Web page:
Biden to Attend ‘Extraordinary’ NATO Summit in Brussels

U.S. President Joe Biden will travel next week to Brussels, where he will join an “extraordinary” NATO summit set to take place on March 24 — one month after Russia invaded neighboring Ukraine.

White House press secretary Jen Psaki announced Biden’s travel plans hours after NATO Secretary General Jens Stoltenberg called for the meeting, tweeting that alliance members “will address Russia’s invasion of Ukraine, our strong support for Ukraine, and further strengthening NATO’s deterrence & defense.”

Russian shelling hit Ukraine’s capital, Kyiv, early Tuesday, including one that struck an apartment building, killing four people and starting a fire that sparked a frenzied rescue effort, officials said. Kyiv Mayor Vitaly Klitschko announced a 35-hour curfew for the city beginning Tuesday night.

Hours earlier, Fox News reported that video journalist Pierre Zakrzewski was killed when the vehicle in which he was traveling was struck by incoming fire on the outskirts of Kyiv.

Despite Russia’s attacks on Kyiv, three European leaders headed to the capital as Russian forces bombarded the area and other cities nearly three weeks into the invasion.

Czech Prime Minister Petr Fiala said he was traveling to Kyiv on Tuesday along with Polish Prime Minister Mateusz Morawiecki and Slovenian Prime Minister Janez Jansa to represent the European Council in a meeting with Ukrainian President Volodymyr Zelenskyy and Prime Minister Denys Shmyhal.

“The purpose of the visit is to confirm the unequivocal support of the entire European Union for the sovereignty and independence of Ukraine,” Fiala said. “The aim of this visit is also to present a broad package of support for the Ukraine and Ukrainians.”

 

“In such critical times for the world, it is our duty to be where history is forged,” Morawiecki wrote on Facebook. “Because it’s not about us, but about the future of our children who deserve to live in a world free from tyranny.”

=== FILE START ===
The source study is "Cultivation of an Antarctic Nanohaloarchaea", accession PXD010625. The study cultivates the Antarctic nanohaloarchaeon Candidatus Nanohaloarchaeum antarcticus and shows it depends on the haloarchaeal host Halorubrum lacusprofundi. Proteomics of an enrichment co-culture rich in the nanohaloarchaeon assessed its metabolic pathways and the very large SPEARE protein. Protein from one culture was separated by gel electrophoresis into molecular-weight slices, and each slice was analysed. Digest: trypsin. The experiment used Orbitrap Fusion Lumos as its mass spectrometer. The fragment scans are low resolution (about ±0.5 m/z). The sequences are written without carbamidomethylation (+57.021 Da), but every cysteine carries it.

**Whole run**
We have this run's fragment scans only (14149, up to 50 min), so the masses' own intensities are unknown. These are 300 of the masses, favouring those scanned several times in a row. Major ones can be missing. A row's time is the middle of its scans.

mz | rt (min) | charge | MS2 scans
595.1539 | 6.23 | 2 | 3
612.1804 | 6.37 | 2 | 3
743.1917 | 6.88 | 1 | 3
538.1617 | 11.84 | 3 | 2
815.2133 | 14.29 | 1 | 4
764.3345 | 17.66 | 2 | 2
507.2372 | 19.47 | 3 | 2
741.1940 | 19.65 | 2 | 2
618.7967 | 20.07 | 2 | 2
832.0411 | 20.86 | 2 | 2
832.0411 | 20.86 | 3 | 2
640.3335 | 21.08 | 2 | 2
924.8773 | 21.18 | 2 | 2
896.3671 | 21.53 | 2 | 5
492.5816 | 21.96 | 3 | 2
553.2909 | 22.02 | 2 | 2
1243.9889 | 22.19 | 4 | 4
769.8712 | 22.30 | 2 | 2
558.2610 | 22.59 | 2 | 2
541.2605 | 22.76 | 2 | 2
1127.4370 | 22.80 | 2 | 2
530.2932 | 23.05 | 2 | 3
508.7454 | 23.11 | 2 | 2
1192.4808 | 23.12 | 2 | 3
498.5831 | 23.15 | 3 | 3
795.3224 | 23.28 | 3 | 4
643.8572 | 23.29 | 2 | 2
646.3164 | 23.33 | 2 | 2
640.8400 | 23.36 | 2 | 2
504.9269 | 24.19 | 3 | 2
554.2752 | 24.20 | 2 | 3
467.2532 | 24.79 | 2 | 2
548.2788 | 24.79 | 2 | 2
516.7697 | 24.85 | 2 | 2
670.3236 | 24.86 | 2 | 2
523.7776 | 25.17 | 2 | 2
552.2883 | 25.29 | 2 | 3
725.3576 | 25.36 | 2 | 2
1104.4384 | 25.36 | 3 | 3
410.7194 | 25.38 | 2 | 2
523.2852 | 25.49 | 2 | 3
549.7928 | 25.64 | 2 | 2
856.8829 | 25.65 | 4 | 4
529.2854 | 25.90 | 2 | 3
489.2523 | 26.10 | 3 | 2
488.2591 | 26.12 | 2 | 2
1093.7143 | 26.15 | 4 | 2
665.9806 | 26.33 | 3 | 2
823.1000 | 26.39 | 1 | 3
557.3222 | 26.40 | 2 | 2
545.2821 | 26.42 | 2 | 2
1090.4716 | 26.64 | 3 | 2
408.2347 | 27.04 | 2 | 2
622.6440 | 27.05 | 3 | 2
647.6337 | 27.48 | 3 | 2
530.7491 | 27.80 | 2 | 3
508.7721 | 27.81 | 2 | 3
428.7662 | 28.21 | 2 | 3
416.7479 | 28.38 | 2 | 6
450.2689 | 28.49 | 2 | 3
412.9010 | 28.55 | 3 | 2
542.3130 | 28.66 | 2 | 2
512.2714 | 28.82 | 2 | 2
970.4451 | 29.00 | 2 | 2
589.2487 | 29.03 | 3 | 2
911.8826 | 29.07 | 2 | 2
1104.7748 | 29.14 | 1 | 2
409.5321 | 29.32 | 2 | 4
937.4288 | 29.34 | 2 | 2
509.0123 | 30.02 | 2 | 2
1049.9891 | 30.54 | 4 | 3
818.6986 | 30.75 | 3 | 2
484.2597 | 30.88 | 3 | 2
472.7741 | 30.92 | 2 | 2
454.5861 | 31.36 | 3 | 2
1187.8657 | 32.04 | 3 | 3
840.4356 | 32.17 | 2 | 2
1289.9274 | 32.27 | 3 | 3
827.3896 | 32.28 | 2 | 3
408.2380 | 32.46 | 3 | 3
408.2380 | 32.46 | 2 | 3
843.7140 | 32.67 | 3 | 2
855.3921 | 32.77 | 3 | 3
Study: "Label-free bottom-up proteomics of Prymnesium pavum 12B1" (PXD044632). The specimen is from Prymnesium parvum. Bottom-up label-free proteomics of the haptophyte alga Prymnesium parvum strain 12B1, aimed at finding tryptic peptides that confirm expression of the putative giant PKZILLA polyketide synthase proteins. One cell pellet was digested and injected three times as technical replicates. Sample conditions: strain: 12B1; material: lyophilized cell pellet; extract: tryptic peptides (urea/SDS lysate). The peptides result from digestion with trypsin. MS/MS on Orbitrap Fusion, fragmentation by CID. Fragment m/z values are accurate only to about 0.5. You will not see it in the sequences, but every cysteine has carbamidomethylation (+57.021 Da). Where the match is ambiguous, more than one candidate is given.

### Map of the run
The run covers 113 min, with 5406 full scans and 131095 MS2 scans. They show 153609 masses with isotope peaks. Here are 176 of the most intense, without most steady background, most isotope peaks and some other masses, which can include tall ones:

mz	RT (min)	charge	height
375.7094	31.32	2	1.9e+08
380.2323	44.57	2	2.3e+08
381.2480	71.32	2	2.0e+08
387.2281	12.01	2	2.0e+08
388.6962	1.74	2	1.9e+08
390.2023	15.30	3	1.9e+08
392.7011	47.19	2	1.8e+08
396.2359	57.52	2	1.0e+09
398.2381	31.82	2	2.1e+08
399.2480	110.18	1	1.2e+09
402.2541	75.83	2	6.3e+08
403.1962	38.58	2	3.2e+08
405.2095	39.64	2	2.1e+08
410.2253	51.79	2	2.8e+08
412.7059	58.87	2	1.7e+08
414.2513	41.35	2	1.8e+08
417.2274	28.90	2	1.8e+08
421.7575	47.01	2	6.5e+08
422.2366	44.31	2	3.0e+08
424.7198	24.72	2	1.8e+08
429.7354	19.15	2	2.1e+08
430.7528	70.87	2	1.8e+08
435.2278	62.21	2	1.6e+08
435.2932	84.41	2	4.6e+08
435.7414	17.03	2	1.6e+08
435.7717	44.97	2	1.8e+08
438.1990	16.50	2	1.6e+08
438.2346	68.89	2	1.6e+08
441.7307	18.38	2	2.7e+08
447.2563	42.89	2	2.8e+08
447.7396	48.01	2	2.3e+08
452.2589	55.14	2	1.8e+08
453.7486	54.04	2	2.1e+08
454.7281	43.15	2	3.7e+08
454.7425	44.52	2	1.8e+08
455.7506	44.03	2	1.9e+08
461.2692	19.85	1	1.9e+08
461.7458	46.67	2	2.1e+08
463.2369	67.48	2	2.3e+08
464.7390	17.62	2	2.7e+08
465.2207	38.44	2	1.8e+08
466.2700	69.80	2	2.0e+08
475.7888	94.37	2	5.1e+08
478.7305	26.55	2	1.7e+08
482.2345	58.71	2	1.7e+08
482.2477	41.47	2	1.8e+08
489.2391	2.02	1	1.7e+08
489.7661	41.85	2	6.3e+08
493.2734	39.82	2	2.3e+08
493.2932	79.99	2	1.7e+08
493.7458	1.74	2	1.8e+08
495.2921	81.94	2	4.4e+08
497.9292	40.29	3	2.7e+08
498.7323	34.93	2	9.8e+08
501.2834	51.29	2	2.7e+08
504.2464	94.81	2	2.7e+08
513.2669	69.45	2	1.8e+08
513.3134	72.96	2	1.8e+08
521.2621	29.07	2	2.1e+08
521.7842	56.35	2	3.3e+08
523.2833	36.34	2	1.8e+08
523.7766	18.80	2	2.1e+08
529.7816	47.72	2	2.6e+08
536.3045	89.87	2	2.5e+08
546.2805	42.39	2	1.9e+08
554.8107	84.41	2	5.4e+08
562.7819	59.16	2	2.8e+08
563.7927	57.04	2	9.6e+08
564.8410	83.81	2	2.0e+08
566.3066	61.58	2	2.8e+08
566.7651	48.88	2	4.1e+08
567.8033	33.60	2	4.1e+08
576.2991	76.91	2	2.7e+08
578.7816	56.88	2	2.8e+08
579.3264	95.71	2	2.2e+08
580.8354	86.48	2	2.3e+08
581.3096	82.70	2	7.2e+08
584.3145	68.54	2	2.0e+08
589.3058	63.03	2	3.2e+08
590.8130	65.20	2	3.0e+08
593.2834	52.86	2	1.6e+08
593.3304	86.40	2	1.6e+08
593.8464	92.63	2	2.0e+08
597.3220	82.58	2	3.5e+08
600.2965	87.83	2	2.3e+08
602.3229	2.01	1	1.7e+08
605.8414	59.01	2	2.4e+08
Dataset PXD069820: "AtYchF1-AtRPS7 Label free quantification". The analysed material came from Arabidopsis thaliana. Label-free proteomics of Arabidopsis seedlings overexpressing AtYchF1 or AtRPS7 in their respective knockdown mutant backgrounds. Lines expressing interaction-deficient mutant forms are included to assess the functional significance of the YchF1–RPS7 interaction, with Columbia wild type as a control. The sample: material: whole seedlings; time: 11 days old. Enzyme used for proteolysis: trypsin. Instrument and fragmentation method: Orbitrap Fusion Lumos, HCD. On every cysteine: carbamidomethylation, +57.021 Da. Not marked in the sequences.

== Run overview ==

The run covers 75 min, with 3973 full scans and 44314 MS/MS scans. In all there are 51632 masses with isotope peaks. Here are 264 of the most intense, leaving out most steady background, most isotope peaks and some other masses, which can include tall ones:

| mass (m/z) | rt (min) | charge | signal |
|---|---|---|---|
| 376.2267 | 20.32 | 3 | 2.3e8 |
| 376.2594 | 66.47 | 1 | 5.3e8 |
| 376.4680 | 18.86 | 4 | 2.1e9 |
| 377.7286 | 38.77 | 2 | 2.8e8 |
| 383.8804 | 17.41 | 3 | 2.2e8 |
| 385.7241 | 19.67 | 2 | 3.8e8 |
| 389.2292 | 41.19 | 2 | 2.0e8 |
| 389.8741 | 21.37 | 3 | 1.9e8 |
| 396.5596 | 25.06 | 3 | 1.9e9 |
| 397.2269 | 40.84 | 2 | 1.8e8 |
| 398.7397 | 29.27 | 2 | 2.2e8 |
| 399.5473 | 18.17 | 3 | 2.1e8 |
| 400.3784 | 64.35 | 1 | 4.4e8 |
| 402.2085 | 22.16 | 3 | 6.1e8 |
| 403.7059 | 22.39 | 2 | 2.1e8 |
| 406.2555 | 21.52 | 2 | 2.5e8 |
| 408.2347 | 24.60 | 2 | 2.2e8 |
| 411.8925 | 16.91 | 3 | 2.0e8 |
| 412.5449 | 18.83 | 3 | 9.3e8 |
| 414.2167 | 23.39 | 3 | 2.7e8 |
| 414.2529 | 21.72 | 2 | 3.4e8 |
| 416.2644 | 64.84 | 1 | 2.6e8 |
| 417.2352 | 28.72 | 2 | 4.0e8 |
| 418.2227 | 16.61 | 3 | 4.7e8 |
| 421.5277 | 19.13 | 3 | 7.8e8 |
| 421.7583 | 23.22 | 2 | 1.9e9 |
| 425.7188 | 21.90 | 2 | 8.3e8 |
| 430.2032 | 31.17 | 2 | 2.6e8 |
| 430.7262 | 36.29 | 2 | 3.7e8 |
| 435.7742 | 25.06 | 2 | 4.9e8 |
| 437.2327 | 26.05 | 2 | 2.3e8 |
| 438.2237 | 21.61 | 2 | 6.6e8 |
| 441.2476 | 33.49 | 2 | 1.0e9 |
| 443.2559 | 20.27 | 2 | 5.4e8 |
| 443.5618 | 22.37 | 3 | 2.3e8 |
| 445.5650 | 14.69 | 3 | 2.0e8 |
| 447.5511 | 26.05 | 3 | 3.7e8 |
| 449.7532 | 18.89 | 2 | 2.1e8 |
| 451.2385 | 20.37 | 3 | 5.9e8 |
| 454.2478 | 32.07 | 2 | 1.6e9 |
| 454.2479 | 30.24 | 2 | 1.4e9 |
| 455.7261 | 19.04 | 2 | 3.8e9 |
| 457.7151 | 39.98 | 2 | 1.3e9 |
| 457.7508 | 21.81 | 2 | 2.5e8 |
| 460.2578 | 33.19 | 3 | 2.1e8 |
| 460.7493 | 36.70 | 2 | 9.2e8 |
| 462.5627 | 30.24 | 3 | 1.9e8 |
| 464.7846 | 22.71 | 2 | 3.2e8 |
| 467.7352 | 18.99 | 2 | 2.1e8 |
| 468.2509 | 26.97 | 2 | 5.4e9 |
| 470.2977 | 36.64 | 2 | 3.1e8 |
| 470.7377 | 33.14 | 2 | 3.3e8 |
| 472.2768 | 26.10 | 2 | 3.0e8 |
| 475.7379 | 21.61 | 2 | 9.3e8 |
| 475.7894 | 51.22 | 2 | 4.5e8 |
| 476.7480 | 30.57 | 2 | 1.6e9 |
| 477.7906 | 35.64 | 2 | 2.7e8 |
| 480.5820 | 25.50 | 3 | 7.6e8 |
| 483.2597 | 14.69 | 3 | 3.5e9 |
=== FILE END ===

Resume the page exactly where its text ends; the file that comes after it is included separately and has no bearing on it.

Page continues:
The European Union announced a new round of sanctions against Russia, including bans on transactions with certain state-owned companies or new investments in Russia’s energy sector, as well as tighter trade restrictions on iron, steel and luxury goods.

There are also sanctions targeting “key oligarchs, lobbyist and propagandists pushing the Kremlin’s narrative on the situation in Ukraine, as well as key companies in the aviation, military and dual use, shipbuilding and machine-building sectors.”

Much of the international response has been focused on punishing Russia through economic sanctions. Japan Tuesday announced new asset freezes for 17 Russians, including 11 members of the Russian parliament, billionaire Viktor Vekselberg and family members of banker Yuri Kovalchuk.

Russia on Tuesday announced that Biden and a dozen other senior officials have been banned from entering the country, in response to the sanctions from Western countries.

“We’ve made President Putin’s war of choice a strategic failure,” Psaki said Tuesday. “The unprecedented costs we’ve imposed with allies and partners have reversed 30 years of economic progress, something President Putin himself pushed for.”